Under the Old Mates Act, I declare I’ve been learning from Greg for decades; he was my teacher twenty-five years ago when I’d flit from the parliamentary press gallery to the ANU to study international relations.
Greg, too, is a scholar and a gentleman, with the broad grin of a happy warrior. He has greatly influenced my thinking on the islands, not least because we often disagree. We’re as one on the importance of the South Pacific; beyond that begins an argument about meaning and interpretation — and, especially, Australia’s role.
Greg is scornful of Oz hegemonic approaches; I tend to ask which big power you’d prefer. If not Oz, then…?
His book tracks the effort by Fiji’s Frank Bainimarama to expel Australia from regional membership. (My description is that Fiji was the revisionist power fighting Australia as the status quo power.) He reports how island leaders rejected Fiji’s expulsion campaign, instead embracing Australia (and New Zealand) as of and in the region. He doesn’t dwell on the logic that Bainimarama just last year created a new vuvale partnership with Australia, both for the benefits on offer and for the deeply pragmatic reason that we’re a known entity with a long record.
The Oz history in the South Pacific is both asset and handicap; they know and remember us much more than we know and remember the islands.
Fry’s summation of Australian standing is acid but accurate. Australia and New Zealand, he writes, are not emotionally part of the Pacific regional identity (a charge that won’t cause heartburn in Canberra but will provoke a lot of Kiwi pushback). Even so, Fry concludes, the Oz–Kiwi claim to be part of the Pacific “family” is accepted:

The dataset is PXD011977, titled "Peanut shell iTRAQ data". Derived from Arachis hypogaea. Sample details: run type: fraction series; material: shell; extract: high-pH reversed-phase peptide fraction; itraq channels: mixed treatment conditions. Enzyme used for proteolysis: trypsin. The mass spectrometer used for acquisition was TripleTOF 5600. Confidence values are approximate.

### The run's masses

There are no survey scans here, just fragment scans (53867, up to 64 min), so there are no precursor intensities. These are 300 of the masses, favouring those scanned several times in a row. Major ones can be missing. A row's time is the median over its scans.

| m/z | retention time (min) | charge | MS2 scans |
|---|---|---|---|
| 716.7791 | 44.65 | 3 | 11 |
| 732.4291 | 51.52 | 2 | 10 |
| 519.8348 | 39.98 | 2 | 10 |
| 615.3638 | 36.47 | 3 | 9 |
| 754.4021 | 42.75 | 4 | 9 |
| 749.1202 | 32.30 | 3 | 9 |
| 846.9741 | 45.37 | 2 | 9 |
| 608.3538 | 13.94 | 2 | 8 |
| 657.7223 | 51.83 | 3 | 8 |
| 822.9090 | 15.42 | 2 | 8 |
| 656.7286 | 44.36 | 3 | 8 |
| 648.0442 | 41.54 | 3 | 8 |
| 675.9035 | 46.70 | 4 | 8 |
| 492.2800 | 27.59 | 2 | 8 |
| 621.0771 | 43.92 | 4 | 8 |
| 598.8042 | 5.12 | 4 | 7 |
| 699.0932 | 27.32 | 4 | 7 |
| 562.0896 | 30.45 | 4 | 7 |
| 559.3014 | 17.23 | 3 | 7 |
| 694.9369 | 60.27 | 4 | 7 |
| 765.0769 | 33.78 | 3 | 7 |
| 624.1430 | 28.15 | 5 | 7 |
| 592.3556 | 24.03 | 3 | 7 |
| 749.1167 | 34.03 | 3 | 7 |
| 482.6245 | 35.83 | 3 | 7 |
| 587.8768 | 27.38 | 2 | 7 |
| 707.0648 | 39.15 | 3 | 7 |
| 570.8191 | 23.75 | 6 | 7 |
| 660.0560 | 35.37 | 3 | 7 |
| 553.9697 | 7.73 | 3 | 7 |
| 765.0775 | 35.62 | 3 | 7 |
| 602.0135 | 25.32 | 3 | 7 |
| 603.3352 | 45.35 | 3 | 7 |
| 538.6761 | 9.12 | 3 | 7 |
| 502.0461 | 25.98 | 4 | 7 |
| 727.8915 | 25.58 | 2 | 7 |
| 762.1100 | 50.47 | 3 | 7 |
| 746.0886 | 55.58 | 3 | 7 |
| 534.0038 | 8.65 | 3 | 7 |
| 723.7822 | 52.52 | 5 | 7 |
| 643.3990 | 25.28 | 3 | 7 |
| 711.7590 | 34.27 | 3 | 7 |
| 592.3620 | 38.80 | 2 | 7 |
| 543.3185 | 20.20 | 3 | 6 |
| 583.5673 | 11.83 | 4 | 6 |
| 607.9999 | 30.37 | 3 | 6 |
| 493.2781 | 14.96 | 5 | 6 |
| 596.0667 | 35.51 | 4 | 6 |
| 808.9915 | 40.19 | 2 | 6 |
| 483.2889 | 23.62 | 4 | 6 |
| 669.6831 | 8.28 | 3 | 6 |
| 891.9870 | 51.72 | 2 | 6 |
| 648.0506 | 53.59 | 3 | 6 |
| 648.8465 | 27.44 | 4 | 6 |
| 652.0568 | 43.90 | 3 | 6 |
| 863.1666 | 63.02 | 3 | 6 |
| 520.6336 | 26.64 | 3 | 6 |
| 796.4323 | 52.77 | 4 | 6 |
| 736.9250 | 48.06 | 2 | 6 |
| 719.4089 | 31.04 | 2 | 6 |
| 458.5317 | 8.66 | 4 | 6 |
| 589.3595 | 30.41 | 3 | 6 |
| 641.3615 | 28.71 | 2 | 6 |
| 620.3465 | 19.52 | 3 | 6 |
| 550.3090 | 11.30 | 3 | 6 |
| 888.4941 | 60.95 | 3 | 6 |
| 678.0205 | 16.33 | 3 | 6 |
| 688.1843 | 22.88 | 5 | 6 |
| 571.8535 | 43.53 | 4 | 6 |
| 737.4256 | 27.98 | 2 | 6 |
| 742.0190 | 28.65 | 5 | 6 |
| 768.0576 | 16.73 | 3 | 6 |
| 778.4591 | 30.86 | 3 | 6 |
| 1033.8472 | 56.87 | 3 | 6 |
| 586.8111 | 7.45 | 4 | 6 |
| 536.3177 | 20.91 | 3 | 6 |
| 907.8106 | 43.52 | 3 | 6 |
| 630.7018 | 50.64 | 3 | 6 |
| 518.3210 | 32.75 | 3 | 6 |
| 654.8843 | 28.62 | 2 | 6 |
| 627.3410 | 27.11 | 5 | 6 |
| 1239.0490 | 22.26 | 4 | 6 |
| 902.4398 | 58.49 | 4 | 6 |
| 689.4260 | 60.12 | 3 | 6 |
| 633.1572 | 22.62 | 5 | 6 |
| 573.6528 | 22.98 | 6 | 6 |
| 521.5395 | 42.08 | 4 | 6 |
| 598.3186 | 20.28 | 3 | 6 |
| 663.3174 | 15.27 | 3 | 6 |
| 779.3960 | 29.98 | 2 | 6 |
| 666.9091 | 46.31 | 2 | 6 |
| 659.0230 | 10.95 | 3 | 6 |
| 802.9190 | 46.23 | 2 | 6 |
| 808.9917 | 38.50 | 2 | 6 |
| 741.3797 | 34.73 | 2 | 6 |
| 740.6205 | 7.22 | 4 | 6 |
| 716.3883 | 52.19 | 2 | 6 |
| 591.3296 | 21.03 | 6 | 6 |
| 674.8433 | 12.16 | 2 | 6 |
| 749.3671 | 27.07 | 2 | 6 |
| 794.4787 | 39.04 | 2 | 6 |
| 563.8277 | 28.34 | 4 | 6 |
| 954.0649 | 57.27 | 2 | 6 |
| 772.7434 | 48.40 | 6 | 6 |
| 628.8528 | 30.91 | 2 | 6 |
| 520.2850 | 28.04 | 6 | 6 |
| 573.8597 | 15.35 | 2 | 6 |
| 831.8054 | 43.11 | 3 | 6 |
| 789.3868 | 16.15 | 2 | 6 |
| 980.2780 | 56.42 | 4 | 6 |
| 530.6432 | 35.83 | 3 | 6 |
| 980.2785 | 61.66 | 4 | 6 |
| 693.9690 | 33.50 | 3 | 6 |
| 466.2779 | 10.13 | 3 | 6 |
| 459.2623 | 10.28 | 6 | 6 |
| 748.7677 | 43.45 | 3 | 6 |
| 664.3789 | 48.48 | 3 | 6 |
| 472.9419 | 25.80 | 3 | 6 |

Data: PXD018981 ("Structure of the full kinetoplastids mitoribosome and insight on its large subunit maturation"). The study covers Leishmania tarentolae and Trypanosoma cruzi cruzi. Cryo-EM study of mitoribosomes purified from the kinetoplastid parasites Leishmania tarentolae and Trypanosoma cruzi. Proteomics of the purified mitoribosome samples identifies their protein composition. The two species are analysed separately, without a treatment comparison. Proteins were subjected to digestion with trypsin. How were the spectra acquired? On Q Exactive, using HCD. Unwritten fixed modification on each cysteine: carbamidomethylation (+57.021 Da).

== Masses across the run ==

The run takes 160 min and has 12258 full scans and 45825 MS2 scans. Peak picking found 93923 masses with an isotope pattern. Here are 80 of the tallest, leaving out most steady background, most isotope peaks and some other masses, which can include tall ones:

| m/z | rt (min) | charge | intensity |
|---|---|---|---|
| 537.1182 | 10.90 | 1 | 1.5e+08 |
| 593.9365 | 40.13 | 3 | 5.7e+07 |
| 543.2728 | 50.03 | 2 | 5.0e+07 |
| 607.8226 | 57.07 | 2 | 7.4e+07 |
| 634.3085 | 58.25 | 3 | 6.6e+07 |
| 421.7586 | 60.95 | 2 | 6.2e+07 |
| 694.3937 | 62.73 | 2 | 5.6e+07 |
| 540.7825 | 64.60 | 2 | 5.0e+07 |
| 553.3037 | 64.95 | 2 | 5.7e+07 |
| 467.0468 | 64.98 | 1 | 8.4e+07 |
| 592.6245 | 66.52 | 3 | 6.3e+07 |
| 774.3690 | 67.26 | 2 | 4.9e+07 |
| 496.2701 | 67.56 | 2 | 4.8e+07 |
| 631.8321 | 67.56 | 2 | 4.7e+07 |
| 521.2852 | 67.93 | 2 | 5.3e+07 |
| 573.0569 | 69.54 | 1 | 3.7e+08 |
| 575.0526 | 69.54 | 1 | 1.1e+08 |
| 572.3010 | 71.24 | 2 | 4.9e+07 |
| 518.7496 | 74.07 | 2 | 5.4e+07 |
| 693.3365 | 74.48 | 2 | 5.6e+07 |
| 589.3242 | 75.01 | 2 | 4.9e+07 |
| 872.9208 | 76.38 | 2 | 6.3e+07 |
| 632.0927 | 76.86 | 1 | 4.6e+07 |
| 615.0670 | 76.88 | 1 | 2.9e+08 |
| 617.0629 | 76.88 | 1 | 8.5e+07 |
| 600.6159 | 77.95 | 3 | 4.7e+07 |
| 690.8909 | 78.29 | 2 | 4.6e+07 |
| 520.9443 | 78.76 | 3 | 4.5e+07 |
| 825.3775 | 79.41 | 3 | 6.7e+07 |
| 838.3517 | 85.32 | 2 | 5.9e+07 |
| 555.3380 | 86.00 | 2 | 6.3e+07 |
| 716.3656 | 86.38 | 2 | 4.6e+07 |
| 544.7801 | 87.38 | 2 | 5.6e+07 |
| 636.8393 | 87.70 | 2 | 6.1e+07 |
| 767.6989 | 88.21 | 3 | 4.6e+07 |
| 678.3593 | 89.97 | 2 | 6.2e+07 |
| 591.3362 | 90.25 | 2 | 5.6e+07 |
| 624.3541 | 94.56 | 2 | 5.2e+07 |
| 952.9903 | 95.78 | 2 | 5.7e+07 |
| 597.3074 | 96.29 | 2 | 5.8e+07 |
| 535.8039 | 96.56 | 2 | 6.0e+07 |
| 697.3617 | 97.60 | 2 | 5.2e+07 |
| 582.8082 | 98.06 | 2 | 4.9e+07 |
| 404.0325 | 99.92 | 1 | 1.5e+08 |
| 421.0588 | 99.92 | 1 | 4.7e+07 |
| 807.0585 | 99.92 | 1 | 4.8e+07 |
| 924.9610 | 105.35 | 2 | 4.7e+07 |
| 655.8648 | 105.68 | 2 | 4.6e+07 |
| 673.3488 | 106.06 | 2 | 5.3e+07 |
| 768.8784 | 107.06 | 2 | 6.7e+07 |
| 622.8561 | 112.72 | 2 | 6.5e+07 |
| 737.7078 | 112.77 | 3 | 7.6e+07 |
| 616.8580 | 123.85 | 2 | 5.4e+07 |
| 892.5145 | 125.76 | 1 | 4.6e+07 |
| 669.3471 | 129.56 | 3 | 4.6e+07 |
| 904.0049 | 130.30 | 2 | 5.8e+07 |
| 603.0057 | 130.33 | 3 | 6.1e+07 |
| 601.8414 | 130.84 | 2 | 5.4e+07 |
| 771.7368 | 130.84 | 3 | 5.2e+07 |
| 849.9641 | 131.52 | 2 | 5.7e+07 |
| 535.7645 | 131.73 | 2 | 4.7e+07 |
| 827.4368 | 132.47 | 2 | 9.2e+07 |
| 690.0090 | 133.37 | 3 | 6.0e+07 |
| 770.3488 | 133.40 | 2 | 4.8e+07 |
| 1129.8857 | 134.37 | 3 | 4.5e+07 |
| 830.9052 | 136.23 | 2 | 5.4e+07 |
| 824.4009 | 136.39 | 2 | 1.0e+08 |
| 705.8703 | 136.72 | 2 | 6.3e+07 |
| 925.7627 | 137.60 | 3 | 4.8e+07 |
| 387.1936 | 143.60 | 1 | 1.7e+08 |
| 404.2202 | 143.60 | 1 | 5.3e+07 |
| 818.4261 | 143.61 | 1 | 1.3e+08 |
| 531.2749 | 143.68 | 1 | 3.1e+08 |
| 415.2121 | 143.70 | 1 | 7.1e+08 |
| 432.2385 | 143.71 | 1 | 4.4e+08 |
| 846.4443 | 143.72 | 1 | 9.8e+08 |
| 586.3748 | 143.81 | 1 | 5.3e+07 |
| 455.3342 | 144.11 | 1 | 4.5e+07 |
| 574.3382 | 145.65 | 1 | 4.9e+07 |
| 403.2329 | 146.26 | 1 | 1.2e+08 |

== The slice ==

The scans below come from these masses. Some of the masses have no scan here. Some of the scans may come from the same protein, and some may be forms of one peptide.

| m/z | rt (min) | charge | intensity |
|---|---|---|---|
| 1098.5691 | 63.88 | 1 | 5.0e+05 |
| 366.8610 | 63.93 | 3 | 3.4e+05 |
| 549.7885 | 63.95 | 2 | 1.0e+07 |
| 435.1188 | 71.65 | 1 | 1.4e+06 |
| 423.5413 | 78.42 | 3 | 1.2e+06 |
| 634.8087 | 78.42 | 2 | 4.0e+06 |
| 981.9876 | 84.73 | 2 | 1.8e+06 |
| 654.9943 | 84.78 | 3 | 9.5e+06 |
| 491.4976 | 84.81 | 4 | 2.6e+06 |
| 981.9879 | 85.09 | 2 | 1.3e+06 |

In many ways, the Pacific island states retain a surprisingly generous stance towards Canberra and Wellington. They still describe them as “big brothers” and see them as part of the Pacific “family,” even if they currently feel they are acting as “bad brothers” and not conducting dialogue within the family in a respectful way. A major contingent factor for the future of Pacific regionalism is therefore the degree to which Australia can overcome the preconceptions that have always flowed from its tendency to see this region as its “own patch.”
The “our patch” line points to Australia’s oldest instinct in the South Pacific — strategic denial. And discussion of the future of regionalism faces the fundamental issue of how much integration the islands want or need as they create a collective Pacific identity.
Strategic denial — the effort to exclude other major powers from the region — is Australia’s deepest instinct in the South Pacific. With complete dominance impossible, the instinct is beset by a faint, constant ache. Throughout the twentieth century, that ache was directed variously at France, Germany and Russia. It became a fevered nightmare during the war with Japan.
Today, Australia sees its interests and influence in the South Pacific directly challenged by China. The challenge rouses the same impulse that fostered Federation in 1901 and was expressed in the Commonwealth of Australia’s founding document. Our Constitution has one clause stating the parliament’s power over external affairs, while the next clause specifically expresses the denial impulse, identifying authority over the “relations of the Commonwealth with the islands of the Pacific.”
As Greg Fry observes, the hegemonic agenda has a long history. He quotes a nineteenth-century observation from Otto von Bismarck about the “Australasian Monroe doctrine,” referring to the policy that opposed European colonialism in the Americas.